I began to explore natural approaches to my pets’ health over a decade ago when Phoenix, at that time a four year old yellow lab was diagnosed with Cancer. Phoenix had five tumors removed and when the oncology and histology report came came back that all of the margins had not been removed and over a 50% likelihood of cancer returning. The option was more surgery, or the quest for an alternative.
As I was involved in the Health Food industry, I began to research an area of comfort, alternative approaches to Health.
Dr Ian Billinghurst, an Australian Veterinary Surgeon, had spent over a decade researching the link between diet and disease, found that animals fed solely on commercial(processed) foods can expect to die up to five years earlier than those given bones and ordinary or “ Natural” diet.
As with humans, fresh foods (unprocessed), provide the healthiest source of nutrition. Every time our trusting furry friends ingest another bowl of processed foods, he or she is one bowl closer to ill health.
Pet foods were developed for profitability and convenience. We are falling for hype that marketing teams have spent millions on, to relay the benefits, to the general public.
The expression that it is a dog eat dog world is an apt description.Millions of animals whether from Humane Shelters, Veterinary clinics and slaughter houses, are recycled back into pet food.(taken from OUR PETS ARE DYING FOR IT) This is done through a process called rendering. The process of rendering, involves taking of unusable animal remains, heating at very high temperatures “rendering” it inert, skimming off the fat( used in the cosmetics industry), then using the highly concentrated proteins and adding it to grains, to make kibble.
Sounds like an acceptable practice to acquire cheap and plentiful protein but the introduction of high heat, literally kills off the nutrient value, leaving the remaining, just empty calories. These calories are then added to high carbohydrate(grains,) found in kibble.The protein found in grains, are even less digestable than animal protein for our pets.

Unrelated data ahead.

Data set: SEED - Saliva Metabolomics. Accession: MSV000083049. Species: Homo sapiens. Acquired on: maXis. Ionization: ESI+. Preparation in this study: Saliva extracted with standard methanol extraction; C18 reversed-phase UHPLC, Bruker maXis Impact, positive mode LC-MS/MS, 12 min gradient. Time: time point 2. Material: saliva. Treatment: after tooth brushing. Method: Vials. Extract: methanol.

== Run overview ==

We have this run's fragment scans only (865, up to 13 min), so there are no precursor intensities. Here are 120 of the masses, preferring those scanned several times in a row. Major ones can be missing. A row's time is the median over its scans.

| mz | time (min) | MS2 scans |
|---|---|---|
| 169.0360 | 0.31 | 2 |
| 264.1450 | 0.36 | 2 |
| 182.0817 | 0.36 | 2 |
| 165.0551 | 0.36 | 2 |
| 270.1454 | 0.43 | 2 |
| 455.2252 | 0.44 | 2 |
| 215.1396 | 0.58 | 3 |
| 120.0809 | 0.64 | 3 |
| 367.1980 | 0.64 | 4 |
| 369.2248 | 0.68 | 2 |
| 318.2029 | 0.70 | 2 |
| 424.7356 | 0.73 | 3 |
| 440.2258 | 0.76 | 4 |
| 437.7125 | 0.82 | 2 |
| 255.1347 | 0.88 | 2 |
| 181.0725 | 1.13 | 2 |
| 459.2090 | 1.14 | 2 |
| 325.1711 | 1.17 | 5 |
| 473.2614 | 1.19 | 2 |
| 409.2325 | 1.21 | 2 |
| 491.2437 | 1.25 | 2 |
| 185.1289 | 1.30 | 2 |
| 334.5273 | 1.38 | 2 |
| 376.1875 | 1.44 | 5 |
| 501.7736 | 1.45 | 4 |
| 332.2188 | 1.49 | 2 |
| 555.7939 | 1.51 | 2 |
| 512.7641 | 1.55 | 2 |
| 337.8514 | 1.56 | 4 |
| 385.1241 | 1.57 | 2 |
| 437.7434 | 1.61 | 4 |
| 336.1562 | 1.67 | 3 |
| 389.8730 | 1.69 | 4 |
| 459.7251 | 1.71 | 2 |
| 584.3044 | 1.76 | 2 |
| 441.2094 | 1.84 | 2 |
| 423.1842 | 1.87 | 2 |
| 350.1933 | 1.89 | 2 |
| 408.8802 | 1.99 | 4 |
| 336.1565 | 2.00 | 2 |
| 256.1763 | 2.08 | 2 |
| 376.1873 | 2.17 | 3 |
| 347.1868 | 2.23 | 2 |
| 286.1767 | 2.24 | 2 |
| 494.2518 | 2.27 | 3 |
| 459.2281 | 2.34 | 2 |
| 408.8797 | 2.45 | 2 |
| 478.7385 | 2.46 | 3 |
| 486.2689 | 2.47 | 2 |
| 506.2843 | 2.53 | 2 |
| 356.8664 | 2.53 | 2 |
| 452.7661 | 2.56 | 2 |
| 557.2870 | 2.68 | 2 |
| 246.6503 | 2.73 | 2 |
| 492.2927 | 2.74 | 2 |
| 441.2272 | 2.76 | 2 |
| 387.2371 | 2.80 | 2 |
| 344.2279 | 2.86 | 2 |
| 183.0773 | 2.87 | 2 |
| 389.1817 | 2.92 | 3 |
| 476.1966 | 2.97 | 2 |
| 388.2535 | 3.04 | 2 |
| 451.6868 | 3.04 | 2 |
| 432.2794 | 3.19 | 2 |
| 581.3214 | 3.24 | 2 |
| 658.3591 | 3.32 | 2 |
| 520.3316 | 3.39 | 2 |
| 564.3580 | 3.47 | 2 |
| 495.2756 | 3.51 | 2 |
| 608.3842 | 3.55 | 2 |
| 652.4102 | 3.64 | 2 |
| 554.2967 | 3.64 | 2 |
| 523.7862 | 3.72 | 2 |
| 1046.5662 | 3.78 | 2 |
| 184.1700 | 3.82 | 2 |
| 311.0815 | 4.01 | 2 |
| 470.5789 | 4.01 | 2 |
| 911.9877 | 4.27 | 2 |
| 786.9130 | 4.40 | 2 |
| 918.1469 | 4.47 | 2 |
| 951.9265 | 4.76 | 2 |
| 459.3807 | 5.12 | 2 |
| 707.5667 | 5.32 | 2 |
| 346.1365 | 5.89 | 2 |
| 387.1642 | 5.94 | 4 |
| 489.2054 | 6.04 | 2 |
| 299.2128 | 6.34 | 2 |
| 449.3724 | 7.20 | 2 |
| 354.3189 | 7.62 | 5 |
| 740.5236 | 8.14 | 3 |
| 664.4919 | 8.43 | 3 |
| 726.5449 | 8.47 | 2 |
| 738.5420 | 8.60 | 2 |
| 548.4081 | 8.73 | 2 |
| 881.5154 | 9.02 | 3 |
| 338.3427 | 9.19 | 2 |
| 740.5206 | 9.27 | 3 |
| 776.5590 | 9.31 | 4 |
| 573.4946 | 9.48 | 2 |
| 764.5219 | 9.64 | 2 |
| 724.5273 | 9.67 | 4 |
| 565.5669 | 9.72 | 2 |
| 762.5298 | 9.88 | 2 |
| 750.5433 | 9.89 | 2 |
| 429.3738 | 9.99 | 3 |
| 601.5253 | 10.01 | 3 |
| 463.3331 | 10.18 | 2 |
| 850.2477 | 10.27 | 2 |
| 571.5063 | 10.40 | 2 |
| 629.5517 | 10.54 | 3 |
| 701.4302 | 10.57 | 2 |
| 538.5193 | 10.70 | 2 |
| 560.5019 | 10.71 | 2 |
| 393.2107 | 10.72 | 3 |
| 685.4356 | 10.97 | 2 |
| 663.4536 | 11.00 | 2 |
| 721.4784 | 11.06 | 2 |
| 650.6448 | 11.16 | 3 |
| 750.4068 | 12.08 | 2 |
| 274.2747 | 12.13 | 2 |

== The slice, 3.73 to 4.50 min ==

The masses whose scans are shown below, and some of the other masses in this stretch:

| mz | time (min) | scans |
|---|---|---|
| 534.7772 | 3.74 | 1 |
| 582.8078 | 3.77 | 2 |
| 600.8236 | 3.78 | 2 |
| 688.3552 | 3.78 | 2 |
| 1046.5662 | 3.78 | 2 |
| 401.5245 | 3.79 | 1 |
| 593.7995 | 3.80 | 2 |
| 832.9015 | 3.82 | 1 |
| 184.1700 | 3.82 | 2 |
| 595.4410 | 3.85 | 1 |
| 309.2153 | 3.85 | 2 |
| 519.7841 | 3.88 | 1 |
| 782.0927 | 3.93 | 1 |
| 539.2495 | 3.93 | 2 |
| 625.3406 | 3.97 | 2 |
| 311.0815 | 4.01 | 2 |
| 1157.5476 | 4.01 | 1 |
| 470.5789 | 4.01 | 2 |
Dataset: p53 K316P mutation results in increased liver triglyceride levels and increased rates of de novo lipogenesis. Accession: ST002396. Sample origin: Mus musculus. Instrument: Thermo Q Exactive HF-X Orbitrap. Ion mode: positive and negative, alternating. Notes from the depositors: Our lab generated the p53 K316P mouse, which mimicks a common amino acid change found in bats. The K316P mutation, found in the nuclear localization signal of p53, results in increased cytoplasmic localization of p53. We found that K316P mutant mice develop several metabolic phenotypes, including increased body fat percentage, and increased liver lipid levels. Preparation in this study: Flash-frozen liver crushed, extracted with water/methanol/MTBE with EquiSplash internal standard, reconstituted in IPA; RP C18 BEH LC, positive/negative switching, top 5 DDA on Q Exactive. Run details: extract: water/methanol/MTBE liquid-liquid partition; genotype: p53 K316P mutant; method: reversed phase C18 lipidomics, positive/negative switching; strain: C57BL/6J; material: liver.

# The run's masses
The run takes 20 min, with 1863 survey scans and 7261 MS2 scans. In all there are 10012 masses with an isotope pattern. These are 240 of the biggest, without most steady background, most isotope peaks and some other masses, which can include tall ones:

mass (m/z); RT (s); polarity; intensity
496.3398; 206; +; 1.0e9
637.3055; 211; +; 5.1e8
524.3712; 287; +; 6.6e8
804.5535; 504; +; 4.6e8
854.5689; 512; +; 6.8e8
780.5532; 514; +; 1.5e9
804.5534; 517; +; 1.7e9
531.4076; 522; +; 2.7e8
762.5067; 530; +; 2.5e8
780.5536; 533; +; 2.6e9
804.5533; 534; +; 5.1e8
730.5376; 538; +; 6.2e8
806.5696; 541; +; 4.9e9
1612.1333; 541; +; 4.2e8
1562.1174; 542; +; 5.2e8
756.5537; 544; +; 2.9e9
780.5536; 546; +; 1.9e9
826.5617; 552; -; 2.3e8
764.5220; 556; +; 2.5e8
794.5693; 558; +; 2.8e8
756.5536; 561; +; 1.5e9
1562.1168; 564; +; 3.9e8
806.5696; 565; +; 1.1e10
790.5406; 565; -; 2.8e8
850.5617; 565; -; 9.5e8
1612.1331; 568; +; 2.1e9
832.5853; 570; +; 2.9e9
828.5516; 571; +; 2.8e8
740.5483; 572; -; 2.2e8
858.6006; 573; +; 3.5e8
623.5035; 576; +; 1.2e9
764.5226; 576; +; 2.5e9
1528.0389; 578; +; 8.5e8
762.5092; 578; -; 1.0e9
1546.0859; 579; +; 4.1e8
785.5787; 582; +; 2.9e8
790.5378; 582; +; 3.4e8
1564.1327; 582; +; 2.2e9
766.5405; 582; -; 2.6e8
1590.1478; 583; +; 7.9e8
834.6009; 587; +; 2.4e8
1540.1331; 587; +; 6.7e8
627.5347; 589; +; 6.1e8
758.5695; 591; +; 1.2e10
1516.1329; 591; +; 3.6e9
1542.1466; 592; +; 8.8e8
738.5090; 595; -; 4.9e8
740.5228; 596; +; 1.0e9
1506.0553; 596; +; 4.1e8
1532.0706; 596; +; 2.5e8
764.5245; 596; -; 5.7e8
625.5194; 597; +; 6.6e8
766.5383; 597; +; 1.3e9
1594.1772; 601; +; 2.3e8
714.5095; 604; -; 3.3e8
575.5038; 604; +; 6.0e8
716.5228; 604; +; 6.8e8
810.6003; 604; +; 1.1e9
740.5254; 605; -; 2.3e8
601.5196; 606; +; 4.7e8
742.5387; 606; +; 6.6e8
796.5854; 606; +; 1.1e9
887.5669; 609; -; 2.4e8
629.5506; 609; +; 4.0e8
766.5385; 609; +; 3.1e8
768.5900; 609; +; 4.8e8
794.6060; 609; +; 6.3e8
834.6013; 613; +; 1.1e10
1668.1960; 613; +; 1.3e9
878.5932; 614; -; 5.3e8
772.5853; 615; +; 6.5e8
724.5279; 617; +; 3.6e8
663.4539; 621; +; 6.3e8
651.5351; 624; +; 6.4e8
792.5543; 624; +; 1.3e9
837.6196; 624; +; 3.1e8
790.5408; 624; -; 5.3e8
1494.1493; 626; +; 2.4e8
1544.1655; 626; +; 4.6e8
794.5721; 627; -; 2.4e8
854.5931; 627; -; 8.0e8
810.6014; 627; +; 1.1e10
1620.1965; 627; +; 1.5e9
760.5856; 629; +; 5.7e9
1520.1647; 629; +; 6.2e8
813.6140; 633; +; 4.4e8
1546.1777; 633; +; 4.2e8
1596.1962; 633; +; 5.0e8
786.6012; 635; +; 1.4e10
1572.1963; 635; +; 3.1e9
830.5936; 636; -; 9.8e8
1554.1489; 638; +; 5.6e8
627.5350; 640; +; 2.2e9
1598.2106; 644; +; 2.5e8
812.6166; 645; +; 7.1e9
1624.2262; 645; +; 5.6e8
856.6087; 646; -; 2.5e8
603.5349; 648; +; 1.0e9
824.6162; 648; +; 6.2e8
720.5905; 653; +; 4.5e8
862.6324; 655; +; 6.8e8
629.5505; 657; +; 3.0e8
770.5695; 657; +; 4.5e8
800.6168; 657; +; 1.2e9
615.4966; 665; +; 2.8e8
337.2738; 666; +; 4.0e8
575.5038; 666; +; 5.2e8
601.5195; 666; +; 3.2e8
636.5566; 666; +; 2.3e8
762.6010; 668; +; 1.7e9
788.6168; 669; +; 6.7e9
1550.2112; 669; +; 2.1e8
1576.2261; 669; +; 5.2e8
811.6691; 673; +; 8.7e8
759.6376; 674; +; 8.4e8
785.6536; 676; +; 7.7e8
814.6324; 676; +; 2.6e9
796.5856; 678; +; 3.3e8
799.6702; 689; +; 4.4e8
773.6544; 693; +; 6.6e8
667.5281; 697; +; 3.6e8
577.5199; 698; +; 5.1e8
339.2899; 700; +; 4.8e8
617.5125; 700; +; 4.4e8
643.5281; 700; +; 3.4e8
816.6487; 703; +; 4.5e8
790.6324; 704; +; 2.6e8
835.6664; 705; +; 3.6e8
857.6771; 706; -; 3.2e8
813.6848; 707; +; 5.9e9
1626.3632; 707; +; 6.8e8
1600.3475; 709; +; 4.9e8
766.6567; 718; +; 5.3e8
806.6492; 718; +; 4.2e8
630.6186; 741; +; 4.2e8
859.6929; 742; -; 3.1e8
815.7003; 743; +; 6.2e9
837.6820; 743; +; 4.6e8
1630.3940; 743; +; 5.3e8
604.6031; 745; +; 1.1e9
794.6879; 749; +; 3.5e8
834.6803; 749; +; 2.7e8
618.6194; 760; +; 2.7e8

Dogs and cats lack the salivary amylase ,required to digest carbohydrates, The grains found in pet food, are composed of insoluble fibre which is beneficial because it cleanses the colon( observe your pet going to the back yard, to ingest grasses and other plant material , to cleanse their digestive tract) and soluable fibre which is generally made up of starch. Unfortunately, starch once cooked has a reaction time in the body similar to feeding an animal pure sugar. We know how the human body deals with excess sugar, now imagine an animal without salivary amylase.
The body must deal with this excess sugar. It can store it as fat( hence the increased incidence in pet obesity in North America), use it as energy( we know the myriad of problems, associated with high sugar intake in humans who possess amylase) or expel it as waste.
Another issue that arises with grains and a processed food diet, is the need for “pet dentistry” a new and thriving area of Veterinary Medicine. The problem is that plaque build up, has it’s origin in carbohydrate foods. Your pet’s saliva begins the digestive process, carbs breakdown into simple sugars which the plaque causing bacteria feed on. As the bacteria increases, plaque production increase. Periodontal disease and tooth decay, are a result.Now we are being told to brush our pet’s teeth.Do wild animals have toothbrushes and die riddled with tooth decay? I think not!